top of page

God's Amazing Gift of Translations

God has been using translation since the first words of Genesis were penned, which transliterated read: Bereshit bara Elohim et hashamayim v’et h’eretz. A literal English translation in keeping with the word order would be something like “In the beginning He created, God, the heavens and the earth.”

Did you ever stop to consider that we do not have the exact words of Adam and Eve from they themselves? The most conservative biblical scholars say Moses wrote most of the Pentateuch (Genesis, Exodus, Leviticus, Numbers, Deuteronomy, obviously with the exception of recording his own death) in Hebrew. I have yet to hear a case that Hebrew preceded the Tower of Babel. Maybe Hebrew was the perfect, unscathed language that God chose to use in the Garden of Eden, but that assertion seems arbitrary.

We should be willing to admit that what we have preserved by God in the Hebrew language in understanding Adam and Eve’s communication is sufficient for our teaching today. We can equally declare with clean conscience to an audience using a number of good English translations, “You have access to God’s Word sitting in your laps!”

Let’s think about words for a moment. Camisa roja in Spanish means “red shirt” in English, even though the words’ order is different in each language. I could say “the shirt of red,” or even “shirt red,” and people would still understand what I’m saying, although we conclude “red shirt” is probably the best translation for your average English speaker. Let’s go a step further.

Even when speaking the same language, we all make interpretational calls. When reading “red shirt,” one may imagine a shirt having a lighter or darker hue of red, but one is in error if one understands those words and then interprets them as “blue skirt.” While people may misunderstand words and they themselves are in error in the interpretation, translation is sufficient to communicate information and for uses of doctrine, reproof, correction, and training in righteousness (sound familiar?). Thus, Jesus had no problem quoting from the Septuagint (LXX, a Greek translation of the OT) on multiple occasions instead of the Hebrew scriptures 1) because of whom he was talking to, and 2) because the words meant the same thing![1]

To God, the greater importance is not of the ink retained on parchment or the accurately chiseled tablet (and while I do not believe the ink/tablet/parchment of the originals were magical in any way, I do believe the intended meaning behind every single letter of the original documents was without error and hold to verbal plenary inspiration of the original documents). We do not revere the pens and keyboards of men, but the Being and commands of God.

Allow me some brief thoughts concerning those who take issue with discussions of copies and the practice of textual criticism. I do not claim to be an expert in this activity, but it is no secret that historians are astounded at the magnitude and quality of manuscripts we have of biblical literature in comparison to other ancient documents. The providential and sovereign fingerprints of God are all throughout various copies and translations of His Word. Some copies and translations have human errors in them. The vast majority of these are exceedingly obvious, and no major doctrine is compromised within these commonly discussed textual variants. A classic obvious case is 1 John 5:7, called the Comma Johanneum, which does not appear to be part of the canon of Scripture. The only Greek manuscript we have of this verse is a translation back into Greek from Latin! (See a more detailed explanation of that issue here.) What is not compromised in a case such as 1 John 5:7-8? The doctrine of the Trinity, which is preserved, not in this portion of 1 John, but in Matthew 28 and 1 Corinthians and other Scripture passages and narratives.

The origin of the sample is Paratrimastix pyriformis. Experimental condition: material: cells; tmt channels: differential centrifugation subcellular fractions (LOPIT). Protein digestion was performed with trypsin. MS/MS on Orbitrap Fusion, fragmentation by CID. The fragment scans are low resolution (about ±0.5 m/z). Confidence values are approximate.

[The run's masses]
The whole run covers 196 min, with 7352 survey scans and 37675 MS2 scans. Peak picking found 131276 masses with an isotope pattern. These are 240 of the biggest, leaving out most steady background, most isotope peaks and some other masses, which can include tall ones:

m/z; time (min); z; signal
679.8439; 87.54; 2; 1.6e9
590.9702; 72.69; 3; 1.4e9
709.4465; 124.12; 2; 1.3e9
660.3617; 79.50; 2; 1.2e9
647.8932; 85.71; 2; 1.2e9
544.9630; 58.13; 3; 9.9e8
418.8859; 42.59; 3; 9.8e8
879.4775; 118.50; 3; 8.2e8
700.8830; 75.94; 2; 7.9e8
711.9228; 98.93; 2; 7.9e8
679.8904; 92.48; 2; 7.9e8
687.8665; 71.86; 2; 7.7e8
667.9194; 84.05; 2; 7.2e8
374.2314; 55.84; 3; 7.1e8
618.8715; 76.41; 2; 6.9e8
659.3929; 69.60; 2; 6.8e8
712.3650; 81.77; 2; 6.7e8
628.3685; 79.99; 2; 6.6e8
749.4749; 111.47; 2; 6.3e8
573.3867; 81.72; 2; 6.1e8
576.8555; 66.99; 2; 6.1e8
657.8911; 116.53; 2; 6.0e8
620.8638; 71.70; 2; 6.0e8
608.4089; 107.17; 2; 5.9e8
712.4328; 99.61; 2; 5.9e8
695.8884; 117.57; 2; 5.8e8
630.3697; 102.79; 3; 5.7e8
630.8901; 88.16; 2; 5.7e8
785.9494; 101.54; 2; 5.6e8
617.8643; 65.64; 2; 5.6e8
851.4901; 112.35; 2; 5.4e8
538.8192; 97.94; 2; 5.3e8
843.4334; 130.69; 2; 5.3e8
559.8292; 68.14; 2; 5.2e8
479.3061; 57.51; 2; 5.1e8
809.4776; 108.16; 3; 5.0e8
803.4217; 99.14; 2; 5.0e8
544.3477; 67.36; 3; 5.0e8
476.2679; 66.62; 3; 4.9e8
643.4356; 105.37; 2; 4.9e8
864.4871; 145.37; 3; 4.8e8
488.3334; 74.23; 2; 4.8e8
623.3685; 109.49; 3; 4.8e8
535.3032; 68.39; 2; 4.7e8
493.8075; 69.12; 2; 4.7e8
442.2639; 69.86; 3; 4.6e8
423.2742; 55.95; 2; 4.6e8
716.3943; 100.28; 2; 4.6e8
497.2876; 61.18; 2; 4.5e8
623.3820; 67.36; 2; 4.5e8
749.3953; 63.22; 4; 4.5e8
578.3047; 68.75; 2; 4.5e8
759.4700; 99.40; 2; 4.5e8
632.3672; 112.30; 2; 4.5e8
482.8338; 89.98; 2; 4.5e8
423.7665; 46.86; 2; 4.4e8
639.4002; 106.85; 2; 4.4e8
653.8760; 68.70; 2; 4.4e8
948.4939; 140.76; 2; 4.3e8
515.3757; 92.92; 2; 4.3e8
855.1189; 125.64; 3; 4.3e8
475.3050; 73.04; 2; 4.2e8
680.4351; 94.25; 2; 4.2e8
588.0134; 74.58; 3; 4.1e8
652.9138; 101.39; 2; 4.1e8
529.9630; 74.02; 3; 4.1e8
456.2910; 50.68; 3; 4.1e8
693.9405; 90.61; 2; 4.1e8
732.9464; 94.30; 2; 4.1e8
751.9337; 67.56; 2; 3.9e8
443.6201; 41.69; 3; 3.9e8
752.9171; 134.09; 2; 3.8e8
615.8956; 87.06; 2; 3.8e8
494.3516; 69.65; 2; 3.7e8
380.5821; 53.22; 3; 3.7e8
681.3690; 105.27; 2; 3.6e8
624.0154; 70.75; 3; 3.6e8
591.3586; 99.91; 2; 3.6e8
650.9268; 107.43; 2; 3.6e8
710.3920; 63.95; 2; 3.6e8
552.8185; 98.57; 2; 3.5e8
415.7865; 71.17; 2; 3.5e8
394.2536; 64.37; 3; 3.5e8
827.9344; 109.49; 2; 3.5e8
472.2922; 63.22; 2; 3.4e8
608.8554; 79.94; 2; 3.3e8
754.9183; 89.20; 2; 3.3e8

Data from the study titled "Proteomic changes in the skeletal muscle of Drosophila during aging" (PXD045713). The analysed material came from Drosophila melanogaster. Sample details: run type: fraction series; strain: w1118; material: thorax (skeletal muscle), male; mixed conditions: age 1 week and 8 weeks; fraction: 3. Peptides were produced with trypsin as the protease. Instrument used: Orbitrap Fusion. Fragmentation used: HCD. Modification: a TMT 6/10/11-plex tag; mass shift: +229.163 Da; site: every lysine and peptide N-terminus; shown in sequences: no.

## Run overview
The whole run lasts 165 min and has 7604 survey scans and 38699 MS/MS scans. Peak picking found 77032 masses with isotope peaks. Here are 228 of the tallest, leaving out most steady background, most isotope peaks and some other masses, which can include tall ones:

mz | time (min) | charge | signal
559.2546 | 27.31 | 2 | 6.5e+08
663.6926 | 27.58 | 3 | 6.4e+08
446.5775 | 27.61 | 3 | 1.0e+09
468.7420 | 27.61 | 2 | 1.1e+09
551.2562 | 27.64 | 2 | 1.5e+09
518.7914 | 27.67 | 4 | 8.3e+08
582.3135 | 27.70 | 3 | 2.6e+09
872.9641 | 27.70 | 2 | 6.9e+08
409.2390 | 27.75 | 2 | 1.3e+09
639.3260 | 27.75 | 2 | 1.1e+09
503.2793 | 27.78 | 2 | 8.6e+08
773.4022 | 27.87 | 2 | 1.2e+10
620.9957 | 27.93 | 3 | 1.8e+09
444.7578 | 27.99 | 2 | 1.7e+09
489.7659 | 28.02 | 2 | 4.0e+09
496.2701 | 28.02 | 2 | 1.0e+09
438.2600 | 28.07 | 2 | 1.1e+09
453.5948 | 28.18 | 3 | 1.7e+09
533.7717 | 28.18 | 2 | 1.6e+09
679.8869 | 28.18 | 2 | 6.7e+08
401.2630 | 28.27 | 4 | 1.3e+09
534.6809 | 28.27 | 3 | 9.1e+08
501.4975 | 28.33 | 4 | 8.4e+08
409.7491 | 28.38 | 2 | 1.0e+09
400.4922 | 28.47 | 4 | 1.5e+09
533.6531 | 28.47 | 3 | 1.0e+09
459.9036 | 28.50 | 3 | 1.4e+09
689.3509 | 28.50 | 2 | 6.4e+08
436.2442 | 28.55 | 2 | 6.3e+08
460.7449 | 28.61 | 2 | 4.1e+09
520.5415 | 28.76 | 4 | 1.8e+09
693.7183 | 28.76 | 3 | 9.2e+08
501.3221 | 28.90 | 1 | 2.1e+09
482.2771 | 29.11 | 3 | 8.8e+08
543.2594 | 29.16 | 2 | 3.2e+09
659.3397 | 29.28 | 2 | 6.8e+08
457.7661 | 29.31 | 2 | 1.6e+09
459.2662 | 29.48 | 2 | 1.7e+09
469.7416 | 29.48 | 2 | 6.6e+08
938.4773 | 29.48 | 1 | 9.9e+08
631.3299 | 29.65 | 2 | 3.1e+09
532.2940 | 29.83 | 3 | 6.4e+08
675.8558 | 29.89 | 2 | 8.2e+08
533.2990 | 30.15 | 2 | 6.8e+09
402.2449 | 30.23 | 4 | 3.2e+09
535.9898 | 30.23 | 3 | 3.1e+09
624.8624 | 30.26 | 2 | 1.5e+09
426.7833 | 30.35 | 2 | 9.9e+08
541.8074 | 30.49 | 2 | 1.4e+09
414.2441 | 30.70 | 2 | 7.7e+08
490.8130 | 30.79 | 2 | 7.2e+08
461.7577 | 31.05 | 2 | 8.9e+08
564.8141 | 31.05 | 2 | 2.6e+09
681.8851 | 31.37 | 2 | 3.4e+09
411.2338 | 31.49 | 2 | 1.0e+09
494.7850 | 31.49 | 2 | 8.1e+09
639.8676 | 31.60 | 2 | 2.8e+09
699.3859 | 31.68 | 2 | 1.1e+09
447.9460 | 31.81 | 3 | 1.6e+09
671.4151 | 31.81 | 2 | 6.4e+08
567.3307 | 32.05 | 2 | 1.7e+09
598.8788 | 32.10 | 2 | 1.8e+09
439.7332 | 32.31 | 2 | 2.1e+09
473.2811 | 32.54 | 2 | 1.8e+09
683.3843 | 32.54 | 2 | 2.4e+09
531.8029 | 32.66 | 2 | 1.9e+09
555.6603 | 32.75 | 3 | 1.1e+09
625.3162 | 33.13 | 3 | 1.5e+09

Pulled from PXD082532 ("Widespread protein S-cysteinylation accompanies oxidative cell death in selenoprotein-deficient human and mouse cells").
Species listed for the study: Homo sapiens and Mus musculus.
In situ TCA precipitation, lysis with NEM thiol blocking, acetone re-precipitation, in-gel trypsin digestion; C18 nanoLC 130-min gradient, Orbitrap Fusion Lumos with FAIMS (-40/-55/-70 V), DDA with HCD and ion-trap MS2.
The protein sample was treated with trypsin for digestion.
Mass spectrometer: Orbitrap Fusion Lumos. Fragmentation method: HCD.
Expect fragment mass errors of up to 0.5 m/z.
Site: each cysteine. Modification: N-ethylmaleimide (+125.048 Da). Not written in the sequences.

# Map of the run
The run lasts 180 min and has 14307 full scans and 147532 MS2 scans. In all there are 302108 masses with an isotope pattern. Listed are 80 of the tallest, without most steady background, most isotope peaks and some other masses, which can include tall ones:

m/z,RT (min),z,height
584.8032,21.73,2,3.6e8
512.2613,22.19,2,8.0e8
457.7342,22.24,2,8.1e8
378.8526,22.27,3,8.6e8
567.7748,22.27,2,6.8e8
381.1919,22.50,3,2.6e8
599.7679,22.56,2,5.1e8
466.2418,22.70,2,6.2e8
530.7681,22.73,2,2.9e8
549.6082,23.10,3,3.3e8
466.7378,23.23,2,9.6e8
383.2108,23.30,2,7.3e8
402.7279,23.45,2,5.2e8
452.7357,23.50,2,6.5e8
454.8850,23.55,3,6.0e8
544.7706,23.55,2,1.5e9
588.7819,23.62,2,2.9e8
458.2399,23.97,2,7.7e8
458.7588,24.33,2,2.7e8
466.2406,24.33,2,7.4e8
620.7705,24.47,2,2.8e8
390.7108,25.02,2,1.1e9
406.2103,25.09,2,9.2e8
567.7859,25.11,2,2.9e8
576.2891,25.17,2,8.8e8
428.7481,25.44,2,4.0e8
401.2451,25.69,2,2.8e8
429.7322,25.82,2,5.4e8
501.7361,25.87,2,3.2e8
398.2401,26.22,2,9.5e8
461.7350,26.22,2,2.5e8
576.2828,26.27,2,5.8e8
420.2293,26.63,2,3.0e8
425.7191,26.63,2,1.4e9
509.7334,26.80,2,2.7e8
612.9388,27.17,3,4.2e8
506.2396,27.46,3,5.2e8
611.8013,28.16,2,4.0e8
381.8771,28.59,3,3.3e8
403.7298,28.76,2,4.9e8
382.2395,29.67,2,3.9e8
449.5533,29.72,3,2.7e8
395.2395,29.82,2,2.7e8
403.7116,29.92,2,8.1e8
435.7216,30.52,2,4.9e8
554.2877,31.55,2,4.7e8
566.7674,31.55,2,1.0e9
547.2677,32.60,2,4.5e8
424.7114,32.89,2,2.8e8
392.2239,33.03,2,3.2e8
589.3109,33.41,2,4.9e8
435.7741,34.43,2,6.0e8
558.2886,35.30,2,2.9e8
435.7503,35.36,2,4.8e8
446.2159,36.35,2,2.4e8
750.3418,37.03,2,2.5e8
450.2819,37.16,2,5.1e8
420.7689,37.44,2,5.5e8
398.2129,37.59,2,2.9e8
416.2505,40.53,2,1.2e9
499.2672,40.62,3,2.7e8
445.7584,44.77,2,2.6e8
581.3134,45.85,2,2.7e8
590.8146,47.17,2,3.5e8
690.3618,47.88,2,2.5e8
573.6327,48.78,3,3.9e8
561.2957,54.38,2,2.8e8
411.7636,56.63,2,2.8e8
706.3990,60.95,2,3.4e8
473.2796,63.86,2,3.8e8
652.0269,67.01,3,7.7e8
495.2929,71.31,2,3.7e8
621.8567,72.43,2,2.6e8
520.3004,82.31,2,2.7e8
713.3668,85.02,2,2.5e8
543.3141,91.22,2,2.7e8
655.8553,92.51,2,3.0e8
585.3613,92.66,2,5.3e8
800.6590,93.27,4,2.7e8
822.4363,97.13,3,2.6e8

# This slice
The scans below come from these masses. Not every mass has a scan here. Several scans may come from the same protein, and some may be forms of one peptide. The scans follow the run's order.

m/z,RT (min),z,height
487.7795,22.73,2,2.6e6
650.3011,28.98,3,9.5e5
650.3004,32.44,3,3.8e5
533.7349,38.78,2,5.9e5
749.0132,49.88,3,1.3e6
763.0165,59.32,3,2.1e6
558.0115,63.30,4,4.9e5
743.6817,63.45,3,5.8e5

Every command of God and doctrine of God that He wanted us to have can be clearly discerned and followed by those reading quality collections of Greek manuscripts and quality translations in their own spoken language. It doesn’t come like magic. It’s important to 1) learn how to read (or be read to— Romans 10:17), 2) search the Scriptures (1 Timothy 3:15-17), and 3) study the Scriptures.

Part of human interpretation is human error. Part of human copying is human error. But Peter made it clear that we are better off with written copies of God’s Word than having a face to face conversation with Jesus on the mount of transfiguration (2 Peter 1:16-21)! We have the advantage of having the completed canon of Scripture—an advantage most in the early church did not have. You can explain Greek concepts and sentences in English, and even translate the Bible into English (I won’t comment here on which English translations I think are the best), French, German, Swahili, Chinese, and Russian translations etc., and give yourself and others the opportunity to understand exactly what God has said.

Praise God for using translations since Moses and for miraculously preserving His Word even now!

[1] For a rough intro to how translation of the original biblical languages work, watch some of these short 2 minute Hebrew and Greek videos.

80 views0 comments
bottom of page